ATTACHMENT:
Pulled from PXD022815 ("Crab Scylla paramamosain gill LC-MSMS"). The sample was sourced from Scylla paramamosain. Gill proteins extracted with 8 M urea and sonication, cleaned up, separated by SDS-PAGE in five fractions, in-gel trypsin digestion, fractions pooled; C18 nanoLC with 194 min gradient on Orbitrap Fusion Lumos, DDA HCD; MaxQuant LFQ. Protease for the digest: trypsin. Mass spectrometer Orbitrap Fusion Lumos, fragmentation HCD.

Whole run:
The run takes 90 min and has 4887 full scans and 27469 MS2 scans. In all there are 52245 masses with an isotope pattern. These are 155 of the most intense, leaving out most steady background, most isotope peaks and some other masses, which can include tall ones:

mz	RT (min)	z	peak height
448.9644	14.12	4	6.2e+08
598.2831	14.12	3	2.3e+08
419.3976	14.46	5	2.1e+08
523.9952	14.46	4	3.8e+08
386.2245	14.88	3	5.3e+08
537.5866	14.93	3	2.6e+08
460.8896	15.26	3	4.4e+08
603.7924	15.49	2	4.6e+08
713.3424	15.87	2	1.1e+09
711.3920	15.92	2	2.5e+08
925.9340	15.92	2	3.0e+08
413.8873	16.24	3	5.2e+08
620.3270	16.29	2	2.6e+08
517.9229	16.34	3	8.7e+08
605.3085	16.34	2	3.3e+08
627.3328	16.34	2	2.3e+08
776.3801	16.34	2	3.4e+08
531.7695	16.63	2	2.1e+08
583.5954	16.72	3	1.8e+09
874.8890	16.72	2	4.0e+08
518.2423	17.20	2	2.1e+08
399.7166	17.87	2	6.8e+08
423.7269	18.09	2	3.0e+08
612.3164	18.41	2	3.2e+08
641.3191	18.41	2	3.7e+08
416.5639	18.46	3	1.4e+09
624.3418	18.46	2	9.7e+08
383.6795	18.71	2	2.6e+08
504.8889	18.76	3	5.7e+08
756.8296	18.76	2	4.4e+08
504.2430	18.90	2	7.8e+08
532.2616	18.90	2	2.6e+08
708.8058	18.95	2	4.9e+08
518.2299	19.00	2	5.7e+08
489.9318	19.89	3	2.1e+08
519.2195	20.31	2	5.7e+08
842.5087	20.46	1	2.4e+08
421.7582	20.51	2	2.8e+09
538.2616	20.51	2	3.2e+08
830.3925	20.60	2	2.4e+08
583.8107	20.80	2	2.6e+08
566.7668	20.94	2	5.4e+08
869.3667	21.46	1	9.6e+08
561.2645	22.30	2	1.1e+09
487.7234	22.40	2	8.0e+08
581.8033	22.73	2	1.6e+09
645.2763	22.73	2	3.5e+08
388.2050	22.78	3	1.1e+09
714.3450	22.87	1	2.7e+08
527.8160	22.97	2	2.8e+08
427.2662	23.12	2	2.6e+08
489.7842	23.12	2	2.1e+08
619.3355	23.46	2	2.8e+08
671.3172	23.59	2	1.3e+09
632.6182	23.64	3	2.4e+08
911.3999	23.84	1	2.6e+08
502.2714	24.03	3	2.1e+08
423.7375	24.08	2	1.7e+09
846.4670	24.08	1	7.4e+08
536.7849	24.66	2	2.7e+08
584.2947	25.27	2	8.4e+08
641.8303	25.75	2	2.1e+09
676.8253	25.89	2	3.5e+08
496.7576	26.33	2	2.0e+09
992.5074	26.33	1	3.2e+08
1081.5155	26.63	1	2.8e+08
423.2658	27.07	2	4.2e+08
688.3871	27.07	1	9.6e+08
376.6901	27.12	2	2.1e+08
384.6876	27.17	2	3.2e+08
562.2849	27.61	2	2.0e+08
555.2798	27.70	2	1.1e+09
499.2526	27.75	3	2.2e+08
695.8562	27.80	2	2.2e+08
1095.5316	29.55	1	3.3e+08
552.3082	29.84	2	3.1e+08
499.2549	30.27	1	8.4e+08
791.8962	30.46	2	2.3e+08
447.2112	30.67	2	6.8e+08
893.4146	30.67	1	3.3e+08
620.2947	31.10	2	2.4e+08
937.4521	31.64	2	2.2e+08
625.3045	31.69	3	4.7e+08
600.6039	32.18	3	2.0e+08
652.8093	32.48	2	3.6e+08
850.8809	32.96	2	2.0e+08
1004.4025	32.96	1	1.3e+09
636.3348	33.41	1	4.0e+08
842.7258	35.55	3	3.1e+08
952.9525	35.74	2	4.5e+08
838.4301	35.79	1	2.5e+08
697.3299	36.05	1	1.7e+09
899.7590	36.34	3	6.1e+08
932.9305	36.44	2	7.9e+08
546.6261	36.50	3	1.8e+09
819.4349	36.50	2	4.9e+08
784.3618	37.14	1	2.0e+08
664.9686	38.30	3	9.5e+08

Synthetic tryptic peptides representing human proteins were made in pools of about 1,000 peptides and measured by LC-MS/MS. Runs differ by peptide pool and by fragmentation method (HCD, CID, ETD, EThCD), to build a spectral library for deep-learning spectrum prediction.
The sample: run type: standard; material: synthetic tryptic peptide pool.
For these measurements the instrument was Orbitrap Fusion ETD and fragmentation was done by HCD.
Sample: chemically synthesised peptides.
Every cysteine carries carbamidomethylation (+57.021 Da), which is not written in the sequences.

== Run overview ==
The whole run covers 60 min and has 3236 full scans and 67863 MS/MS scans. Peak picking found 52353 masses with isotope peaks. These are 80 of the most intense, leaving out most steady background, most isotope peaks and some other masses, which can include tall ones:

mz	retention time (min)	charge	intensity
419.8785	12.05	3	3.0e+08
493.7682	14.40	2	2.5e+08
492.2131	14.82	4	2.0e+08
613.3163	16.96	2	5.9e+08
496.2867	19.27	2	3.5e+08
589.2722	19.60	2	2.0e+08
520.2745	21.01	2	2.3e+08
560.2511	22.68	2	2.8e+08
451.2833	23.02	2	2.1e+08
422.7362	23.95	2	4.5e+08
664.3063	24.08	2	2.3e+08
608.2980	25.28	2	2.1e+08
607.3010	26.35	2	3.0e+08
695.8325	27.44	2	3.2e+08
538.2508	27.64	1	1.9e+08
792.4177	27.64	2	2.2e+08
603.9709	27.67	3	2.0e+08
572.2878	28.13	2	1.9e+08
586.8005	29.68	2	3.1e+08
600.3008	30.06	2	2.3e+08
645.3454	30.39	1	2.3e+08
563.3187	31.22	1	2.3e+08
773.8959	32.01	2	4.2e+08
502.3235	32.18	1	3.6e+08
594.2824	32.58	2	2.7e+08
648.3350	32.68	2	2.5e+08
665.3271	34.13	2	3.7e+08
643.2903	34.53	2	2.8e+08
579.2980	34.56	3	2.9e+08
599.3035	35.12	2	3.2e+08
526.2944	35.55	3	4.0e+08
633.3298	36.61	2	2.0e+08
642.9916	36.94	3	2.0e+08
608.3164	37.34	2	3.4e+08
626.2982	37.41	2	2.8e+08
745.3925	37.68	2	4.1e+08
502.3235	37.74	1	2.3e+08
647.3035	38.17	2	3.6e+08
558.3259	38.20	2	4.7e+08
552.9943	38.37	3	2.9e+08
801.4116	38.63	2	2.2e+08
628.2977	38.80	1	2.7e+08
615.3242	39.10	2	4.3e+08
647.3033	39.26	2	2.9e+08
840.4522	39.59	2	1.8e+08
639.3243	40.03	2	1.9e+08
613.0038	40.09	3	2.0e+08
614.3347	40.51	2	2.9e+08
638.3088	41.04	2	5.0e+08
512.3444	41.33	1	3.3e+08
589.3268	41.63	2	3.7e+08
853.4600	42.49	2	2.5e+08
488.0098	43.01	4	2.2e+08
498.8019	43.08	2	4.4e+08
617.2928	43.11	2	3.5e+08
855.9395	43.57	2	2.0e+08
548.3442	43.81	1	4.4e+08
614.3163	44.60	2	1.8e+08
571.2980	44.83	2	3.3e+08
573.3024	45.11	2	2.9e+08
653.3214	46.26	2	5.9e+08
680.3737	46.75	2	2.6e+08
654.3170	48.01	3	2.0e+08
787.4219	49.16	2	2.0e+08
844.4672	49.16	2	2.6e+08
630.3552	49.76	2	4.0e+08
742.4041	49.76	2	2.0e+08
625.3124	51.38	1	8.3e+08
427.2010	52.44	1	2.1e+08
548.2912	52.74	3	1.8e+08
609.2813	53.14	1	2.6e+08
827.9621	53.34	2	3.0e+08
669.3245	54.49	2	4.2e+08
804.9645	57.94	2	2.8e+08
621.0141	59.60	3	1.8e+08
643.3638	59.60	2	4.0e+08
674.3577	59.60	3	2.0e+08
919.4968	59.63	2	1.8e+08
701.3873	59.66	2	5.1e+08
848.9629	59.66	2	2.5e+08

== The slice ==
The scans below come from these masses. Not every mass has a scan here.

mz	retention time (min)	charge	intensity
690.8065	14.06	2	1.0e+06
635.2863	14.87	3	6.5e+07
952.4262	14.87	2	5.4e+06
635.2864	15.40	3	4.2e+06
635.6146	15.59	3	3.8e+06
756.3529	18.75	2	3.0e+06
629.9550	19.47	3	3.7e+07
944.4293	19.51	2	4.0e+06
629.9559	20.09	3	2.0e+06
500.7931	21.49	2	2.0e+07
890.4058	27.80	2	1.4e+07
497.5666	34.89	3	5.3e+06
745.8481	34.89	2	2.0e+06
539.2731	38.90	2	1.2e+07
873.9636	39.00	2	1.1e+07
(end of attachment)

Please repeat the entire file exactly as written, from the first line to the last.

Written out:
Pulled from PXD022815 ("Crab Scylla paramamosain gill LC-MSMS"). The sample was sourced from Scylla paramamosain. Gill proteins extracted with 8 M urea and sonication, cleaned up, separated by SDS-PAGE in five fractions, in-gel trypsin digestion, fractions pooled; C18 nanoLC with 194 min gradient on Orbitrap Fusion Lumos, DDA HCD; MaxQuant LFQ. Protease for the digest: trypsin. Mass spectrometer Orbitrap Fusion Lumos, fragmentation HCD.

Whole run:
The run takes 90 min and has 4887 full scans and 27469 MS2 scans. In all there are 52245 masses with an isotope pattern. These are 155 of the most intense, leaving out most steady background, most isotope peaks and some other masses, which can include tall ones:

mz	RT (min)	z	peak height
448.9644	14.12	4	6.2e+08
598.2831	14.12	3	2.3e+08
419.3976	14.46	5	2.1e+08
523.9952	14.46	4	3.8e+08
386.2245	14.88	3	5.3e+08
537.5866	14.93	3	2.6e+08
460.8896	15.26	3	4.4e+08
603.7924	15.49	2	4.6e+08
713.3424	15.87	2	1.1e+09
711.3920	15.92	2	2.5e+08
925.9340	15.92	2	3.0e+08
413.8873	16.24	3	5.2e+08
620.3270	16.29	2	2.6e+08
517.9229	16.34	3	8.7e+08
605.3085	16.34	2	3.3e+08
627.3328	16.34	2	2.3e+08
776.3801	16.34	2	3.4e+08
531.7695	16.63	2	2.1e+08
583.5954	16.72	3	1.8e+09
874.8890	16.72	2	4.0e+08
518.2423	17.20	2	2.1e+08
399.7166	17.87	2	6.8e+08
423.7269	18.09	2	3.0e+08
612.3164	18.41	2	3.2e+08
641.3191	18.41	2	3.7e+08
416.5639	18.46	3	1.4e+09
624.3418	18.46	2	9.7e+08
383.6795	18.71	2	2.6e+08
504.8889	18.76	3	5.7e+08
756.8296	18.76	2	4.4e+08
504.2430	18.90	2	7.8e+08
532.2616	18.90	2	2.6e+08
708.8058	18.95	2	4.9e+08
518.2299	19.00	2	5.7e+08
489.9318	19.89	3	2.1e+08
519.2195	20.31	2	5.7e+08
842.5087	20.46	1	2.4e+08
421.7582	20.51	2	2.8e+09
538.2616	20.51	2	3.2e+08
830.3925	20.60	2	2.4e+08
583.8107	20.80	2	2.6e+08
566.7668	20.94	2	5.4e+08
869.3667	21.46	1	9.6e+08
561.2645	22.30	2	1.1e+09
487.7234	22.40	2	8.0e+08
581.8033	22.73	2	1.6e+09
645.2763	22.73	2	3.5e+08
388.2050	22.78	3	1.1e+09
714.3450	22.87	1	2.7e+08
527.8160	22.97	2	2.8e+08
427.2662	23.12	2	2.6e+08
489.7842	23.12	2	2.1e+08
619.3355	23.46	2	2.8e+08
671.3172	23.59	2	1.3e+09
632.6182	23.64	3	2.4e+08
911.3999	23.84	1	2.6e+08
502.2714	24.03	3	2.1e+08
423.7375	24.08	2	1.7e+09
846.4670	24.08	1	7.4e+08
536.7849	24.66	2	2.7e+08
584.2947	25.27	2	8.4e+08
641.8303	25.75	2	2.1e+09
676.8253	25.89	2	3.5e+08
496.7576	26.33	2	2.0e+09
992.5074	26.33	1	3.2e+08
1081.5155	26.63	1	2.8e+08
423.2658	27.07	2	4.2e+08
688.3871	27.07	1	9.6e+08
376.6901	27.12	2	2.1e+08
384.6876	27.17	2	3.2e+08
562.2849	27.61	2	2.0e+08
555.2798	27.70	2	1.1e+09
499.2526	27.75	3	2.2e+08
695.8562	27.80	2	2.2e+08
1095.5316	29.55	1	3.3e+08
552.3082	29.84	2	3.1e+08
499.2549	30.27	1	8.4e+08
791.8962	30.46	2	2.3e+08
447.2112	30.67	2	6.8e+08
893.4146	30.67	1	3.3e+08
620.2947	31.10	2	2.4e+08
937.4521	31.64	2	2.2e+08
625.3045	31.69	3	4.7e+08
600.6039	32.18	3	2.0e+08
652.8093	32.48	2	3.6e+08
850.8809	32.96	2	2.0e+08
1004.4025	32.96	1	1.3e+09
636.3348	33.41	1	4.0e+08
842.7258	35.55	3	3.1e+08
952.9525	35.74	2	4.5e+08
838.4301	35.79	1	2.5e+08
697.3299	36.05	1	1.7e+09
899.7590	36.34	3	6.1e+08
932.9305	36.44	2	7.9e+08
546.6261	36.50	3	1.8e+09
819.4349	36.50	2	4.9e+08
784.3618	37.14	1	2.0e+08
664.9686	38.30	3	9.5e+08

Synthetic tryptic peptides representing human proteins were made in pools of about 1,000 peptides and measured by LC-MS/MS. Runs differ by peptide pool and by fragmentation method (HCD, CID, ETD, EThCD), to build a spectral library for deep-learning spectrum prediction.
The sample: run type: standard; material: synthetic tryptic peptide pool.
For these measurements the instrument was Orbitrap Fusion ETD and fragmentation was done by HCD.
Sample: chemically synthesised peptides.
Every cysteine carries carbamidomethylation (+57.021 Da), which is not written in the sequences.

== Run overview ==
The whole run covers 60 min and has 3236 full scans and 67863 MS/MS scans. Peak picking found 52353 masses with isotope peaks. These are 80 of the most intense, leaving out most steady background, most isotope peaks and some other masses, which can include tall ones:

mz	retention time (min)	charge	intensity
419.8785	12.05	3	3.0e+08
493.7682	14.40	2	2.5e+08
492.2131	14.82	4	2.0e+08
613.3163	16.96	2	5.9e+08
496.2867	19.27	2	3.5e+08
589.2722	19.60	2	2.0e+08
520.2745	21.01	2	2.3e+08
560.2511	22.68	2	2.8e+08
451.2833	23.02	2	2.1e+08
422.7362	23.95	2	4.5e+08
664.3063	24.08	2	2.3e+08
608.2980	25.28	2	2.1e+08
607.3010	26.35	2	3.0e+08
695.8325	27.44	2	3.2e+08
538.2508	27.64	1	1.9e+08
792.4177	27.64	2	2.2e+08
603.9709	27.67	3	2.0e+08
572.2878	28.13	2	1.9e+08
586.8005	29.68	2	3.1e+08
600.3008	30.06	2	2.3e+08
645.3454	30.39	1	2.3e+08
563.3187	31.22	1	2.3e+08
773.8959	32.01	2	4.2e+08
502.3235	32.18	1	3.6e+08
594.2824	32.58	2	2.7e+08
648.3350	32.68	2	2.5e+08
665.3271	34.13	2	3.7e+08
643.2903	34.53	2	2.8e+08
579.2980	34.56	3	2.9e+08
599.3035	35.12	2	3.2e+08
526.2944	35.55	3	4.0e+08
633.3298	36.61	2	2.0e+08
642.9916	36.94	3	2.0e+08
608.3164	37.34	2	3.4e+08
626.2982	37.41	2	2.8e+08
745.3925	37.68	2	4.1e+08
502.3235	37.74	1	2.3e+08
647.3035	38.17	2	3.6e+08
558.3259	38.20	2	4.7e+08
552.9943	38.37	3	2.9e+08
801.4116	38.63	2	2.2e+08
628.2977	38.80	1	2.7e+08
615.3242	39.10	2	4.3e+08
647.3033	39.26	2	2.9e+08
840.4522	39.59	2	1.8e+08
639.3243	40.03	2	1.9e+08
613.0038	40.09	3	2.0e+08
614.3347	40.51	2	2.9e+08
638.3088	41.04	2	5.0e+08
512.3444	41.33	1	3.3e+08
589.3268	41.63	2	3.7e+08
853.4600	42.49	2	2.5e+08
488.0098	43.01	4	2.2e+08
498.8019	43.08	2	4.4e+08
617.2928	43.11	2	3.5e+08
855.9395	43.57	2	2.0e+08
548.3442	43.81	1	4.4e+08
614.3163	44.60	2	1.8e+08
571.2980	44.83	2	3.3e+08
573.3024	45.11	2	2.9e+08
653.3214	46.26	2	5.9e+08
680.3737	46.75	2	2.6e+08
654.3170	48.01	3	2.0e+08
787.4219	49.16	2	2.0e+08
844.4672	49.16	2	2.6e+08
630.3552	49.76	2	4.0e+08
742.4041	49.76	2	2.0e+08
625.3124	51.38	1	8.3e+08
427.2010	52.44	1	2.1e+08
548.2912	52.74	3	1.8e+08
609.2813	53.14	1	2.6e+08
827.9621	53.34	2	3.0e+08
669.3245	54.49	2	4.2e+08
804.9645	57.94	2	2.8e+08
621.0141	59.60	3	1.8e+08
643.3638	59.60	2	4.0e+08
674.3577	59.60	3	2.0e+08
919.4968	59.63	2	1.8e+08
701.3873	59.66	2	5.1e+08
848.9629	59.66	2	2.5e+08

== The slice ==
The scans below come from these masses. Not every mass has a scan here.

mz	retention time (min)	charge	intensity
690.8065	14.06	2	1.0e+06
635.2863	14.87	3	6.5e+07
952.4262	14.87	2	5.4e+06
635.2864	15.40	3	4.2e+06
635.6146	15.59	3	3.8e+06
756.3529	18.75	2	3.0e+06
629.9550	19.47	3	3.7e+07
944.4293	19.51	2	4.0e+06
629.9559	20.09	3	2.0e+06
500.7931	21.49	2	2.0e+07
890.4058	27.80	2	1.4e+07
497.5666	34.89	3	5.3e+06
745.8481	34.89	2	2.0e+06
539.2731	38.90	2	1.2e+07
873.9636	39.00	2	1.1e+07